By John Sinfield: Managing Director (Knauf Insulation Northern Europe)
Infrastructure, construction and housing are three strong words spoken loudly and often in Government – especially when economic growth is on the line.
Unfortunately we do not build with words. We build with bricks, concrete, insulation, glass, and steel. This is true of houses, offices and factories. And it is very true of large infrastructure projects like Crossrail.
All projects, large and small, are underpinned by a supply chain of manufacturing and distribution. This supply chain is so large that it accounts for more than a third of all construction output in its own right. It is the foundation of UK construction.
Output is regional, and covers large businesses and small family owned enterprises. More than 20,000 firms across the UK are directly responsible for 300,000 jobs and this work, in turn, supports millions more through the projects that are made possible. We will not be able to meet any aspiration to build new roads, new homes or new railways without it.
So why is this third of the UK construction industry – with a turnover of £47bn – no longer represented on the refocused Construction Leadership Council?
Business leaders recognise that it is important for groups to be focused. Construction productivity must be improved. Skills shortages must be dealt with. Innovation will underpin both objectives. The Construction Leadership Council is designed to help achieve these goals, in part, by ensuring clear communication between government and the whole sector.
The new make-up of the board, announced on 16 July, will not achieve this level of clarity. Yes, large construction firms are represented. The supply chain is not.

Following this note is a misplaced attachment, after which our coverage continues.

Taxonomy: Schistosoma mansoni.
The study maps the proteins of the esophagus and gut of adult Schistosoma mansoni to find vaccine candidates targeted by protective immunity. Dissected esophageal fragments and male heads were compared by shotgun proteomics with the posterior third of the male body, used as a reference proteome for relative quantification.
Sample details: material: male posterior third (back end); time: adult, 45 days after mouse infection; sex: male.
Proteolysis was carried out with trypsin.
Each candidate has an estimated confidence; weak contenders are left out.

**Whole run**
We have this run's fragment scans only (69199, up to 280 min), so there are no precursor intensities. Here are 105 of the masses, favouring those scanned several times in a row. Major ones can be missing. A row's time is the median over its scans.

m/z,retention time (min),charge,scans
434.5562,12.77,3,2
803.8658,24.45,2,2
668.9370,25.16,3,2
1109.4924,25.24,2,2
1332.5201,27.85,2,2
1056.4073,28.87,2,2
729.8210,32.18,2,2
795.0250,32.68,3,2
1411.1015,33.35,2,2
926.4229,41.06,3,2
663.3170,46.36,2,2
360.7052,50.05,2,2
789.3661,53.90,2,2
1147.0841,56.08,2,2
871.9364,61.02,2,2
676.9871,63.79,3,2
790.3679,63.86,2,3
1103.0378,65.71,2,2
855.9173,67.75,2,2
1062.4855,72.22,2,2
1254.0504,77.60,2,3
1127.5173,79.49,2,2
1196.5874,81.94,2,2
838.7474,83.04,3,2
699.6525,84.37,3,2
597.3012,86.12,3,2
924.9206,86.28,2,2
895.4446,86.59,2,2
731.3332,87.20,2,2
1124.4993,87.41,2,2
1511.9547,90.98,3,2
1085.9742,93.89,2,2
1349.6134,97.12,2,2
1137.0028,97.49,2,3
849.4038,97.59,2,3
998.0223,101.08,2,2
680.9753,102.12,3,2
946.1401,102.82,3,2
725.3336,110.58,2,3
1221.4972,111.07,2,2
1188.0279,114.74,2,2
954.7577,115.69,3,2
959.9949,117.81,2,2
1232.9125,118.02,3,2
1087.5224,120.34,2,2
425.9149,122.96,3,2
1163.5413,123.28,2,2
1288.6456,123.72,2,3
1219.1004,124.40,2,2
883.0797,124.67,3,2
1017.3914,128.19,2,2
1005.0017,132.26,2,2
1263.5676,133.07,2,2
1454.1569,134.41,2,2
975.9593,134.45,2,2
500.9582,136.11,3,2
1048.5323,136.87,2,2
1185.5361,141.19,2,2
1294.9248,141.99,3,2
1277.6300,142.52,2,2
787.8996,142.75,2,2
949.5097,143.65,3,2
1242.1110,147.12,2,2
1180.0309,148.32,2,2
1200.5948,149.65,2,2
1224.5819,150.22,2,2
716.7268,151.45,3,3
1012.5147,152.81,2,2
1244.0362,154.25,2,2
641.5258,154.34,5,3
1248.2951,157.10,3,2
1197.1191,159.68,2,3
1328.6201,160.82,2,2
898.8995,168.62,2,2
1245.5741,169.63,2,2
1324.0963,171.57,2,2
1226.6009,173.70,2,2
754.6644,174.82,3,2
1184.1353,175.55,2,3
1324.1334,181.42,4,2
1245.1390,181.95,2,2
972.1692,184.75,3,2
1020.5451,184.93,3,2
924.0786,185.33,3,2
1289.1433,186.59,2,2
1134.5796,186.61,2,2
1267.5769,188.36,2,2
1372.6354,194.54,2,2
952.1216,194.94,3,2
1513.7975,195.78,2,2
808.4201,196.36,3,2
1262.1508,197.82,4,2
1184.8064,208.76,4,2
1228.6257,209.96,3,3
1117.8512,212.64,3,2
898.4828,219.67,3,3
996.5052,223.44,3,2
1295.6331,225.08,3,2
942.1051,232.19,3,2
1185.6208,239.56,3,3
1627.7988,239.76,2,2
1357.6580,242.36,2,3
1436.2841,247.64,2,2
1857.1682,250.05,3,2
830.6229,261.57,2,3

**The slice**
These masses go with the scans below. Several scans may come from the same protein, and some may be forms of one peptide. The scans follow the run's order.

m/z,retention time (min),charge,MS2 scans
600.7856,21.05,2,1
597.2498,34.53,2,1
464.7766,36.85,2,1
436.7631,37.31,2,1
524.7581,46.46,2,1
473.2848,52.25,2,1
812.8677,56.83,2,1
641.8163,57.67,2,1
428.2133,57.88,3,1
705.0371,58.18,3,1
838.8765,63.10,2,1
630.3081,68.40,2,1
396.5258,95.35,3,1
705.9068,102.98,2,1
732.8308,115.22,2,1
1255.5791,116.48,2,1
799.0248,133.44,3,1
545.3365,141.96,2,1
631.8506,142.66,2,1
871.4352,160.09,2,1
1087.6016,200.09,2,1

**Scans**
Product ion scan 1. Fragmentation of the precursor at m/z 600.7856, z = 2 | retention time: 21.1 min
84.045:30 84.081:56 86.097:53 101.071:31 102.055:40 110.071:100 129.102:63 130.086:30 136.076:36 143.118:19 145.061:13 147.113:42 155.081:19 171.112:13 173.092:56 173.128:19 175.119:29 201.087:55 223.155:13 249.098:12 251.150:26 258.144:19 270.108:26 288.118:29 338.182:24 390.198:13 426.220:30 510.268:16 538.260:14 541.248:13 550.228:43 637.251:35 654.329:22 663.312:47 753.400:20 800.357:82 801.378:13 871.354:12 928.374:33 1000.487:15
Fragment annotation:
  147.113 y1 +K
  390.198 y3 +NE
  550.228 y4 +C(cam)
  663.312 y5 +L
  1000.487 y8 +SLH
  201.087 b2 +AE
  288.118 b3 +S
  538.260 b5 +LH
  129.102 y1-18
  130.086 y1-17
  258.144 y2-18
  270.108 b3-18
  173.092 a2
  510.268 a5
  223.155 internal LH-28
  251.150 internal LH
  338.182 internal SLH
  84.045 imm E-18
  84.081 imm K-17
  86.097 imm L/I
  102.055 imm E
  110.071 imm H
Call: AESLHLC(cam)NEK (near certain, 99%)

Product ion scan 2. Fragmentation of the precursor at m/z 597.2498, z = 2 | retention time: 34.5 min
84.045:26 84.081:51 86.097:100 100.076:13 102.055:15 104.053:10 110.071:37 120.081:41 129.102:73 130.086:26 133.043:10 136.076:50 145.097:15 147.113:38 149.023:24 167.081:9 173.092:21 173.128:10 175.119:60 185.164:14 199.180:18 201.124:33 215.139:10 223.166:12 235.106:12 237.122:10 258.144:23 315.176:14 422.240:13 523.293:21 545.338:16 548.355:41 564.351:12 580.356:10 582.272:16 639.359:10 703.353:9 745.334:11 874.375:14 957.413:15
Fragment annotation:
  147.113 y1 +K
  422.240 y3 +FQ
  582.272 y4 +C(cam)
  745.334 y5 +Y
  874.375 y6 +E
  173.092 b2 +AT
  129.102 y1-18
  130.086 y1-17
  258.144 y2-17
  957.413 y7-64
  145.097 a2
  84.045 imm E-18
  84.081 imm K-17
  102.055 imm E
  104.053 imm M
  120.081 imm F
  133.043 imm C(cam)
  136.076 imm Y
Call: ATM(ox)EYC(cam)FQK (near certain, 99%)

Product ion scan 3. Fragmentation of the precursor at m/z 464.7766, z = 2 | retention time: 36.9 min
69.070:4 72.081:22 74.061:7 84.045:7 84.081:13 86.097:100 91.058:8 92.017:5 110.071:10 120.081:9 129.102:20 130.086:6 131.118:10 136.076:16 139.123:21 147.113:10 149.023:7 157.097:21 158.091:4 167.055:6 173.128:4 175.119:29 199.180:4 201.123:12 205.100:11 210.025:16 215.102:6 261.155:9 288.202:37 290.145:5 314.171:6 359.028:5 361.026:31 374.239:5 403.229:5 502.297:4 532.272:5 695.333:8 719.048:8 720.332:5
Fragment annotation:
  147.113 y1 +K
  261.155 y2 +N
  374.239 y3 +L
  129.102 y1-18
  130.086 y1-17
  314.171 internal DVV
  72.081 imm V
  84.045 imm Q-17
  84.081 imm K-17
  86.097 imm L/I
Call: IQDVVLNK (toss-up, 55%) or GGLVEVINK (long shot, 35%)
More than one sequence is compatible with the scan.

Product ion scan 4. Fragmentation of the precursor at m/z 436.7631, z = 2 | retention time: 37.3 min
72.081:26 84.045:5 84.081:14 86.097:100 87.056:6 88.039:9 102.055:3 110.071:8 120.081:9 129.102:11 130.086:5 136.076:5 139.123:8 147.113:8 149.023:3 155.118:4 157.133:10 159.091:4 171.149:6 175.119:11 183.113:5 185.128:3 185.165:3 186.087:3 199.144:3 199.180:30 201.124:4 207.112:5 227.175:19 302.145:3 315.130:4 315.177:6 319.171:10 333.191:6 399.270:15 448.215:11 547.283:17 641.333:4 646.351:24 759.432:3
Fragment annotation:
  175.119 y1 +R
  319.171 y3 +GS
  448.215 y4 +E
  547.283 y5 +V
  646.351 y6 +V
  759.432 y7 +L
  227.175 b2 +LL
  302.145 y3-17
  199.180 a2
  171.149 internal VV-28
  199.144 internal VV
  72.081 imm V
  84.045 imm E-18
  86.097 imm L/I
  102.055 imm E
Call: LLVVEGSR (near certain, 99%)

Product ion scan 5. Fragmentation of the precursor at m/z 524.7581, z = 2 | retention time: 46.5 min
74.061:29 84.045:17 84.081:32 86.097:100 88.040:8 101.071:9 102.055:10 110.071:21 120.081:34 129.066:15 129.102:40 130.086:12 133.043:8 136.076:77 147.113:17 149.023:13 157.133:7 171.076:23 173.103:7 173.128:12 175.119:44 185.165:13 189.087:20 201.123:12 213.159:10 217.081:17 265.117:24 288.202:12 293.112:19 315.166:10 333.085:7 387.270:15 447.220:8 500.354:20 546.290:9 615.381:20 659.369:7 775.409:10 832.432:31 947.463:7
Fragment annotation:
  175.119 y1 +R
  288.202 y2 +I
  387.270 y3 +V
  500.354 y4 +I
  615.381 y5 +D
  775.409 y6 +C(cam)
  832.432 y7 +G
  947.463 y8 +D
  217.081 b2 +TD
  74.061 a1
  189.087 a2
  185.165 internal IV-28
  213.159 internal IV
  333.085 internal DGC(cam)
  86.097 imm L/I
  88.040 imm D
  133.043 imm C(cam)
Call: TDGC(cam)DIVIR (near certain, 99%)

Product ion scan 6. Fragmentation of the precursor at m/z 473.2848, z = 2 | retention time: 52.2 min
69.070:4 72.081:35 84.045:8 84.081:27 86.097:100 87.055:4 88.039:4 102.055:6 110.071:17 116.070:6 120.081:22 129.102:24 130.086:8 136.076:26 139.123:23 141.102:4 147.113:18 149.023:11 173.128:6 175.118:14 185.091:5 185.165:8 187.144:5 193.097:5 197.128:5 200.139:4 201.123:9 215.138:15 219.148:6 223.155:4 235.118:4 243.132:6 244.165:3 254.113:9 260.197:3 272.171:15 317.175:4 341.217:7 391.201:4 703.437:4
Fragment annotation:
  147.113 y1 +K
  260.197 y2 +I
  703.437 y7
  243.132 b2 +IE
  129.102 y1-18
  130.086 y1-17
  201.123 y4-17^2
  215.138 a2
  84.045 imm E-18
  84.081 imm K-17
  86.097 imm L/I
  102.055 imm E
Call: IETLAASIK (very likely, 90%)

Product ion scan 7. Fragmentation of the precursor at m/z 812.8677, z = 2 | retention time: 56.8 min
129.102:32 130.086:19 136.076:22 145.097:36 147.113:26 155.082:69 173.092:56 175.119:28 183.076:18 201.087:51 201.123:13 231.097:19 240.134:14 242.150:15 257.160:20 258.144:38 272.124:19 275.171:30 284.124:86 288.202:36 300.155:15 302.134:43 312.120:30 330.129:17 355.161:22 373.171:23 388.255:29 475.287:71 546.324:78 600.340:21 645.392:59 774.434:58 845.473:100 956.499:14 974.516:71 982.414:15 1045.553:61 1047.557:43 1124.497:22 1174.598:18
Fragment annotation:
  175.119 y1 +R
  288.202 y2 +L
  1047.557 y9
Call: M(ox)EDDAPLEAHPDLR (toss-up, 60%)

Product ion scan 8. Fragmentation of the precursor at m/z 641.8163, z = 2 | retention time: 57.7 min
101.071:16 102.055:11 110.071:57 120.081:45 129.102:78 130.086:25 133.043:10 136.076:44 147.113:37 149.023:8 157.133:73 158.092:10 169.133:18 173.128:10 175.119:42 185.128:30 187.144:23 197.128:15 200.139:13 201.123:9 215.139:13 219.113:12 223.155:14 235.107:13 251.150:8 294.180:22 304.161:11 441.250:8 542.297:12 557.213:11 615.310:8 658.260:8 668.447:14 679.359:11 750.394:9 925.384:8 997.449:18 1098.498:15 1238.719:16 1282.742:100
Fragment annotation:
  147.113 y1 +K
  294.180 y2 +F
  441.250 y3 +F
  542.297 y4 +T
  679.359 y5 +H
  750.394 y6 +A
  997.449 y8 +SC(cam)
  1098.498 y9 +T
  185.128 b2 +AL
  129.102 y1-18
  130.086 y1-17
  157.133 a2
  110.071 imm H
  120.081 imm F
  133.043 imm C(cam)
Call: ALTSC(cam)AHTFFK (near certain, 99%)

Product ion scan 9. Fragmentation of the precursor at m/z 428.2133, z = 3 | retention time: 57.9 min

Moreover, the nature of this change risks damaging supply chain confidence at a time when confidence is crucial to success.
Much of the sought after innovation for new infrastructure takes place in factories up and down the country before the any individual construction project has been commissioned – possibly before plans have been drawn up. As projects come forward, supply chains are being consistently improved. However, these improvements will only remain economically viable if manufacturers can effectively plan the way that they invest.
With clear, stable policy the Construction Products Association suggests steady growth across the whole construction sector between now and 2018, surpassing the pre-recession peak as early as 2016.
Yet, in the few short weeks since the election, we have already had sudden changes. The scrapping of the 2016 Zero Carbon Homes regulations – so close to the finish line – is a blow for companies that have been innovating in order to meet the targets, at the behest of successive governments of all colours, for much of the last 10 years.
Productivity, a very real concern across the UK economy as a whole, is not going to improve if retrospective changes from Government undermine long term investments or leave companies with stranded assets.
The whole construction sector wants to see economic recovery take hold, and see the UK economy grow, but sudden changes will not convince the boards of global businesses to invest in the UK.
If investment in building materials goes abroad, the UK will need to import these materials at a time when the UK balance of payments is in serious need of improvement. We don’t want to see this, and we hope that the government doesn’t want to either.
It is still early days for this government. They have a lot of goodwill, and grand plans to boost the UK economy.
If we are to achieve growth and improve productivity and skills together, clear communication and consultation with industry must be at the heart of decisions.
Words alone will not deliver better buildings or infrastructure, but they are essential to doing it efficiently and effectively.
Materials and a means of getting them to site are needed for all projects. Including the supply chain on the Construction Leadership Council will provide much needed confidence and benefit construction across the UK.